DIY Model Storage Solution

My storage solution..

My storage solution..

When signing up to the war gaming hobby you are going to have to face up to a few facts:

a) You WILL go overboard and spend way too much money on nicely shaped plastic/resin/metal.

b) Your new hobby WILL have an impact on your living space and those who share it with you!

 

Due to this at some point in your hobby existence you will want to consider storage options for your nefarious goods.  But with a large number of expensive model cases on the market is their a simpler and more cost efficient solution for the modern day wargamer?

Most hobbyists begin their wargaming journey with the acquisition of a carrying case for their first army, usually from one of the main outlets such as Games Workshop or KR Multi Case.  This is the initial step to obtaining a safe and secure means to transport that army you have been slaving over and is often used as the main storage unit around the house. This is something that I would actively encourage if you have the money as my current KR case is very useful for carting my armies around.

However, as your collection grows, continuing to purchase these kinds of cases starts to become a hugely expensive commitment. This is where hobbyists often look for alternative storage that can efficiently contain their models safely and de-clutter much needed space around the house. It is at this juncture that people begin to try all sorts of cheap boxes, tool cases, tins and crates.  All of these will need some major modifications to be as effective as the expensive foam laden cases that are available to purchase. Upon reaching this stage I wanted to find a cheap solution to this problem which involved a bit of hobby DIY. After a fair amount of research online I decided to be ambitious and attempt to make enough storage, complete with makeshift foam trays, to last me a hobby lifetime.

After finding somewhere online to buy the foam (I went with http://www.easyfoam.co.uk ) I measured up the plastic cases that I had bought from a local shop on the cheap. Initially I worked out that I could make 12 really large trays of 15 x 4 figure slots that would fit neatly into the large plastic cases and display all my toys like a pro. But after some tinkering with my plans I instead decided to make all my trays the same sizes as the ones in the KR Case that I owned. This would mean that I could swap and change armies into my carry case quickly with minimal effort and would also give me some left over space in my plastic containers to create my own deep foam trays for larger models.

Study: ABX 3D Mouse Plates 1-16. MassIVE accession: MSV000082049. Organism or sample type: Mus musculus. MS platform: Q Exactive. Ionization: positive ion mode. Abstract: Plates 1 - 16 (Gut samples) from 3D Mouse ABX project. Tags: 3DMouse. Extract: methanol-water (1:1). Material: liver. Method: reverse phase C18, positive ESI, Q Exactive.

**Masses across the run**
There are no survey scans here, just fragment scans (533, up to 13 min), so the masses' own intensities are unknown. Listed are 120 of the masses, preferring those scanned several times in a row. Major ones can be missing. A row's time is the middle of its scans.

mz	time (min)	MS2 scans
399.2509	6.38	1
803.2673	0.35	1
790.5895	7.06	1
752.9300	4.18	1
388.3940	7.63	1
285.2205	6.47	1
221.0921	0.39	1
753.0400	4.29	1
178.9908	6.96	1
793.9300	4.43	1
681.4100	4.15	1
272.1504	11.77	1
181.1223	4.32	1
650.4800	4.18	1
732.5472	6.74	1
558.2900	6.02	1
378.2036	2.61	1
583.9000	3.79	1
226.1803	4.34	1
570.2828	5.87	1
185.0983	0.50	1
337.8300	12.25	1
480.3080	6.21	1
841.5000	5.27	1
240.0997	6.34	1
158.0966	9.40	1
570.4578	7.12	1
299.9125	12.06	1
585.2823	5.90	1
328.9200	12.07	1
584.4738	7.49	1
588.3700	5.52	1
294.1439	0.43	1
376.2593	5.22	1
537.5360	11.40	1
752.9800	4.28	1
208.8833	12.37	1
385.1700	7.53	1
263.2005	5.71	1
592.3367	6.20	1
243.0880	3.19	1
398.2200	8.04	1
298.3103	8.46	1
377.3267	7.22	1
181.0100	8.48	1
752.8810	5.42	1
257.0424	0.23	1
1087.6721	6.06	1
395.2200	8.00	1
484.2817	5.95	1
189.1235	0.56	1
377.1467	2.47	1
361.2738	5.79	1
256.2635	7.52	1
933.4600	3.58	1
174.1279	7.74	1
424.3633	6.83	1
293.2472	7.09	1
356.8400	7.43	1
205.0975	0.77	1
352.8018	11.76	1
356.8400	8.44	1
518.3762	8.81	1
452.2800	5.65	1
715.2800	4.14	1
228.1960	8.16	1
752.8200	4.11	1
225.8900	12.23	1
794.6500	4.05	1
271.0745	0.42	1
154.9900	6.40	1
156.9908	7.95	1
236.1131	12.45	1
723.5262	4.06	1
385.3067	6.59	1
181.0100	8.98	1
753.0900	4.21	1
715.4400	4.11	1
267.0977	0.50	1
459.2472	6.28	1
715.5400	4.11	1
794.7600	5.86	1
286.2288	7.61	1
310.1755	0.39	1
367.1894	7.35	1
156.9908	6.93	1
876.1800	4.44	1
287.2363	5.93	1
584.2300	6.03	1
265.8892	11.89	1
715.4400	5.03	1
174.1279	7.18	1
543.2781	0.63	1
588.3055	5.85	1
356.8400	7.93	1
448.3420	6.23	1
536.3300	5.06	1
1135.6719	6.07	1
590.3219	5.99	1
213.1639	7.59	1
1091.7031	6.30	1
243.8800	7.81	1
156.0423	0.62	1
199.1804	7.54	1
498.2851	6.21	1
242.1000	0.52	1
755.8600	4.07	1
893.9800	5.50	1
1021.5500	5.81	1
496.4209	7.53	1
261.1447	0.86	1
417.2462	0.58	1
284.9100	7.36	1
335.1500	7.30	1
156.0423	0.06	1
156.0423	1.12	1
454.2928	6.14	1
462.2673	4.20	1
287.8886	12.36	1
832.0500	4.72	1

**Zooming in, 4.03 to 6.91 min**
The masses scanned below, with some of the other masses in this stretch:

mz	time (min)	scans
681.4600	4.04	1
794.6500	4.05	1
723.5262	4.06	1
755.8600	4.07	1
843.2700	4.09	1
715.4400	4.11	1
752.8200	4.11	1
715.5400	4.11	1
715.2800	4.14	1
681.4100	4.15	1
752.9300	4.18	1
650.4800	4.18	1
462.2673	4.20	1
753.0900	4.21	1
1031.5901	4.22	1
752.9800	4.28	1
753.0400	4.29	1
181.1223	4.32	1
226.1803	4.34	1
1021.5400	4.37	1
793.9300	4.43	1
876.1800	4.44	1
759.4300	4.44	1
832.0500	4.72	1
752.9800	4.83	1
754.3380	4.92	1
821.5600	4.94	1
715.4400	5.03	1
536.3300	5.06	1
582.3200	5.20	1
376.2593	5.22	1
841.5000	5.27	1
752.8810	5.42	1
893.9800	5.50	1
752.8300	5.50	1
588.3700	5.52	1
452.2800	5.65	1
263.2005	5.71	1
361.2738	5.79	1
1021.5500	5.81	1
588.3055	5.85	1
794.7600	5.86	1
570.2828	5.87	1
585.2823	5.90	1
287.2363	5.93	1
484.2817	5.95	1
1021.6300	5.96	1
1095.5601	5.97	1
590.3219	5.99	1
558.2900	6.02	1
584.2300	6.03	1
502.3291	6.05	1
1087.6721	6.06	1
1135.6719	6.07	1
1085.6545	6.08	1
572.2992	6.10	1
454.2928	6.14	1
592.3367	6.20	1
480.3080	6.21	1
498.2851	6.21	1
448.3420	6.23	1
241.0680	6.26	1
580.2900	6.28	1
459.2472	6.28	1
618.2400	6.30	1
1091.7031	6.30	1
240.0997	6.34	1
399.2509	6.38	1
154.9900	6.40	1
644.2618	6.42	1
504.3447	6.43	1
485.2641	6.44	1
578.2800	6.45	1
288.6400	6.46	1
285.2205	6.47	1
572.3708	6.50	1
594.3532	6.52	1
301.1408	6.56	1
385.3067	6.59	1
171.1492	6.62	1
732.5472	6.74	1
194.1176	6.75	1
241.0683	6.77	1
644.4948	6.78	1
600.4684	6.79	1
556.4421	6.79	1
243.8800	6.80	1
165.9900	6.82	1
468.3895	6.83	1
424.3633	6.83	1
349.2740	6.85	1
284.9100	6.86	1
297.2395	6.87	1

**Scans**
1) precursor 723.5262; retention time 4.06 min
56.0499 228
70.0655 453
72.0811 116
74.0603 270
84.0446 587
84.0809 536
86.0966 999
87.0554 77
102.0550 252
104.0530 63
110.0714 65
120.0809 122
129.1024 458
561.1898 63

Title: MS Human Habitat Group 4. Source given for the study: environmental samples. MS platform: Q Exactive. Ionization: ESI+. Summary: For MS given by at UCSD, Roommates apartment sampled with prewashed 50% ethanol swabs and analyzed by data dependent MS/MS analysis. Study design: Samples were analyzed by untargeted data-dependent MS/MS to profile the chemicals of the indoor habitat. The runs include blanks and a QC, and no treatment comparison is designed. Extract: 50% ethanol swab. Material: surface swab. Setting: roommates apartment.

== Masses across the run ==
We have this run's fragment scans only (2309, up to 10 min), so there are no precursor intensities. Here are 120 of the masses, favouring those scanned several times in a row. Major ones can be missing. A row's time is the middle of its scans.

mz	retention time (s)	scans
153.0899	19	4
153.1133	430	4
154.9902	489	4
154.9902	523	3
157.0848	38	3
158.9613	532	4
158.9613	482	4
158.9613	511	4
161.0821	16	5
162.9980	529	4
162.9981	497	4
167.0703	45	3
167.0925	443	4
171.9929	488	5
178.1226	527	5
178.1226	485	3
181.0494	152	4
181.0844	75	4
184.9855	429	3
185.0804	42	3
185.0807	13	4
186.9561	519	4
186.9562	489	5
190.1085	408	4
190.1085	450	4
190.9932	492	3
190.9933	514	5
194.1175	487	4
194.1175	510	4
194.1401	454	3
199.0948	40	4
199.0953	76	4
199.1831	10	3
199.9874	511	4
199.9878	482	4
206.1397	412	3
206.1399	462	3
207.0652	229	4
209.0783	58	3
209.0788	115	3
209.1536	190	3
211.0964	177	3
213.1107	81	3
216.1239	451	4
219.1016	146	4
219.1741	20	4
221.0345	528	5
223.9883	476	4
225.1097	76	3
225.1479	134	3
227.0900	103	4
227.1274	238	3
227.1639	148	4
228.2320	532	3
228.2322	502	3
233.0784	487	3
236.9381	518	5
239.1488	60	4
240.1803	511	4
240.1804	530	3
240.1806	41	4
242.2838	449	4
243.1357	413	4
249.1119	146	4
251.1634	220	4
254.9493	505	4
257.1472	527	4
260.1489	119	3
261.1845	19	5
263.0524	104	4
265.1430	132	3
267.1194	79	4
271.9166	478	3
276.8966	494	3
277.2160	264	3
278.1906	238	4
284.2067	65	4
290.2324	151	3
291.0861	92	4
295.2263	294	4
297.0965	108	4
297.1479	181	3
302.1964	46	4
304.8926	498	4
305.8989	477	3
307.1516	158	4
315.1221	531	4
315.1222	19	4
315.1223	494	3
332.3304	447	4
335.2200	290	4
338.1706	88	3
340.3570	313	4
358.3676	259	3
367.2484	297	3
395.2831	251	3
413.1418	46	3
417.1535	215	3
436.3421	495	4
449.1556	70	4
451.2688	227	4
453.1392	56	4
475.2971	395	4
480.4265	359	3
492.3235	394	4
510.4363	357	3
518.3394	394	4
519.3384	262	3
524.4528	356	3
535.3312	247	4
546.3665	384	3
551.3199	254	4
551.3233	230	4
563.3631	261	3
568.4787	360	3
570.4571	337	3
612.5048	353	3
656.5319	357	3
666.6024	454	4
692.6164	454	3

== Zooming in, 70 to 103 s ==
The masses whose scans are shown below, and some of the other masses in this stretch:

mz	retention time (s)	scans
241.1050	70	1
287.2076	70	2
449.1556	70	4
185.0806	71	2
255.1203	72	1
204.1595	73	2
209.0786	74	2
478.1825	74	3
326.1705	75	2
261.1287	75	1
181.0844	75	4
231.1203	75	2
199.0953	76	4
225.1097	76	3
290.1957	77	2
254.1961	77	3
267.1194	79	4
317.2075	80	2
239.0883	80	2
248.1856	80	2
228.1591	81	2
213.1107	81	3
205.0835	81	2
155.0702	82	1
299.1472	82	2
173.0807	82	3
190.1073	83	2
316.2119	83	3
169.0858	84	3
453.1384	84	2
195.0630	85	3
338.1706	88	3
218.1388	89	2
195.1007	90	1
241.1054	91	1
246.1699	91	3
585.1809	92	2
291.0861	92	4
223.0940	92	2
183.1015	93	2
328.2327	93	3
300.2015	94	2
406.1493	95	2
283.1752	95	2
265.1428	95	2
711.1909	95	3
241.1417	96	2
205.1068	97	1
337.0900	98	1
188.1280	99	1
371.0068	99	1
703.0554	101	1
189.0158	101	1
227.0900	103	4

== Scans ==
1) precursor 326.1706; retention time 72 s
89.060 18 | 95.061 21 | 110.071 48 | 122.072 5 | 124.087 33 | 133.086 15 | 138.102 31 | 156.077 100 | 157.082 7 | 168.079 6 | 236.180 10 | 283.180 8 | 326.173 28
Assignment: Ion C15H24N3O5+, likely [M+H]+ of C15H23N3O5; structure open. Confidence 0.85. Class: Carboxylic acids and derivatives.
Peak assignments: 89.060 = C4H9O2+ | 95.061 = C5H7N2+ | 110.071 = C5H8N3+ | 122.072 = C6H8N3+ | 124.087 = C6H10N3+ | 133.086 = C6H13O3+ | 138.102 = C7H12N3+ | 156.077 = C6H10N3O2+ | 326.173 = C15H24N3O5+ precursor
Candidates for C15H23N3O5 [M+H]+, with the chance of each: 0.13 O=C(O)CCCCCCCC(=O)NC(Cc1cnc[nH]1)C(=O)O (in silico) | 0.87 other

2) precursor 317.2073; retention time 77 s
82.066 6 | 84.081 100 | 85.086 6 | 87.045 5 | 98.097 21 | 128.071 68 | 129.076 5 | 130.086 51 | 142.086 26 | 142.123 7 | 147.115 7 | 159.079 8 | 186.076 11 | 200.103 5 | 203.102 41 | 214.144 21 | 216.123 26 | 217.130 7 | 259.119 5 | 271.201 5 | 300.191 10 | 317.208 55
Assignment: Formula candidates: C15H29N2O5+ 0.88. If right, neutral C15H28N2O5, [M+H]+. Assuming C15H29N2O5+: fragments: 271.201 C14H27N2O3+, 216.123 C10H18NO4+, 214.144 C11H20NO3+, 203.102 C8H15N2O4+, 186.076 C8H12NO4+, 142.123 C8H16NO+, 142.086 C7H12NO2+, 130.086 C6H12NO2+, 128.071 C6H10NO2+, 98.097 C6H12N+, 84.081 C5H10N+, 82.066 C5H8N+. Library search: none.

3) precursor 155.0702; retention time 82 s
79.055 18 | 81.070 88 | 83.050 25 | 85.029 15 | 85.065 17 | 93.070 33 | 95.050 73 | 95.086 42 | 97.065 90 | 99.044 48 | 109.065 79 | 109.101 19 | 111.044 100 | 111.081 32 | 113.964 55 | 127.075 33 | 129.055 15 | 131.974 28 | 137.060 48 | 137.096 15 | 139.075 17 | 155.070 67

With my measurements finished I ordered 2 sheets of foam that would combine to make my trays, one 1” thick and one 0.25” thick.  I also purchased some spray glue from the foam provider as I wanted to be sure to purchase the correct stuff and didn’t mind spending the extra £4. The exact purchase order and measurements can be seen in the picture below:

Sheet Measurement.

Sheet Measurement.

What to expect..

What to expect..

The foam arrived within a week and I was pretty keen to get started in order to show my girlfriend that this idea could work and I wasn’t just wasting my cash as usual. During my wait for the foam I had created a printout template using the measurements of the foam trays in the KR case, which I glued onto a piece of cereal box/card.

printed pattern glued onto card.

printed pattern glued onto card.

Template cut out

 I had been fairly lazy here and only created a small template of 4×4 model slots but if you have the time and the capabilities I would try and create a full tray template that you can print out. This will help to make the trays more precise and ensure they are all the same size if you are looking to get them perfectly straight (Mine are not straight or identical and still fit in my case together fine). *Alternatively you can download a tray template straight from KR Multicase using this link: http://krmulticase.com/resources/trayprintouts.aspx.

I used a KR tray to get the correct size cut out.

I used a KR tray to get the correct size cut out.

I cut off the first section of thick foam and then split it up to create four 10×4 trays. After this I began to score out the figure slots on side A, the front facing side, using my cut out template and a brown marker. Using a dark marker helps to hide any markings left on the foam after you cut out the gaps (I originally marked out the gaps using white spray paint but it was messy end product).

Using the template I plotted out the figure slots.

Using the template I plotted out the figure slots.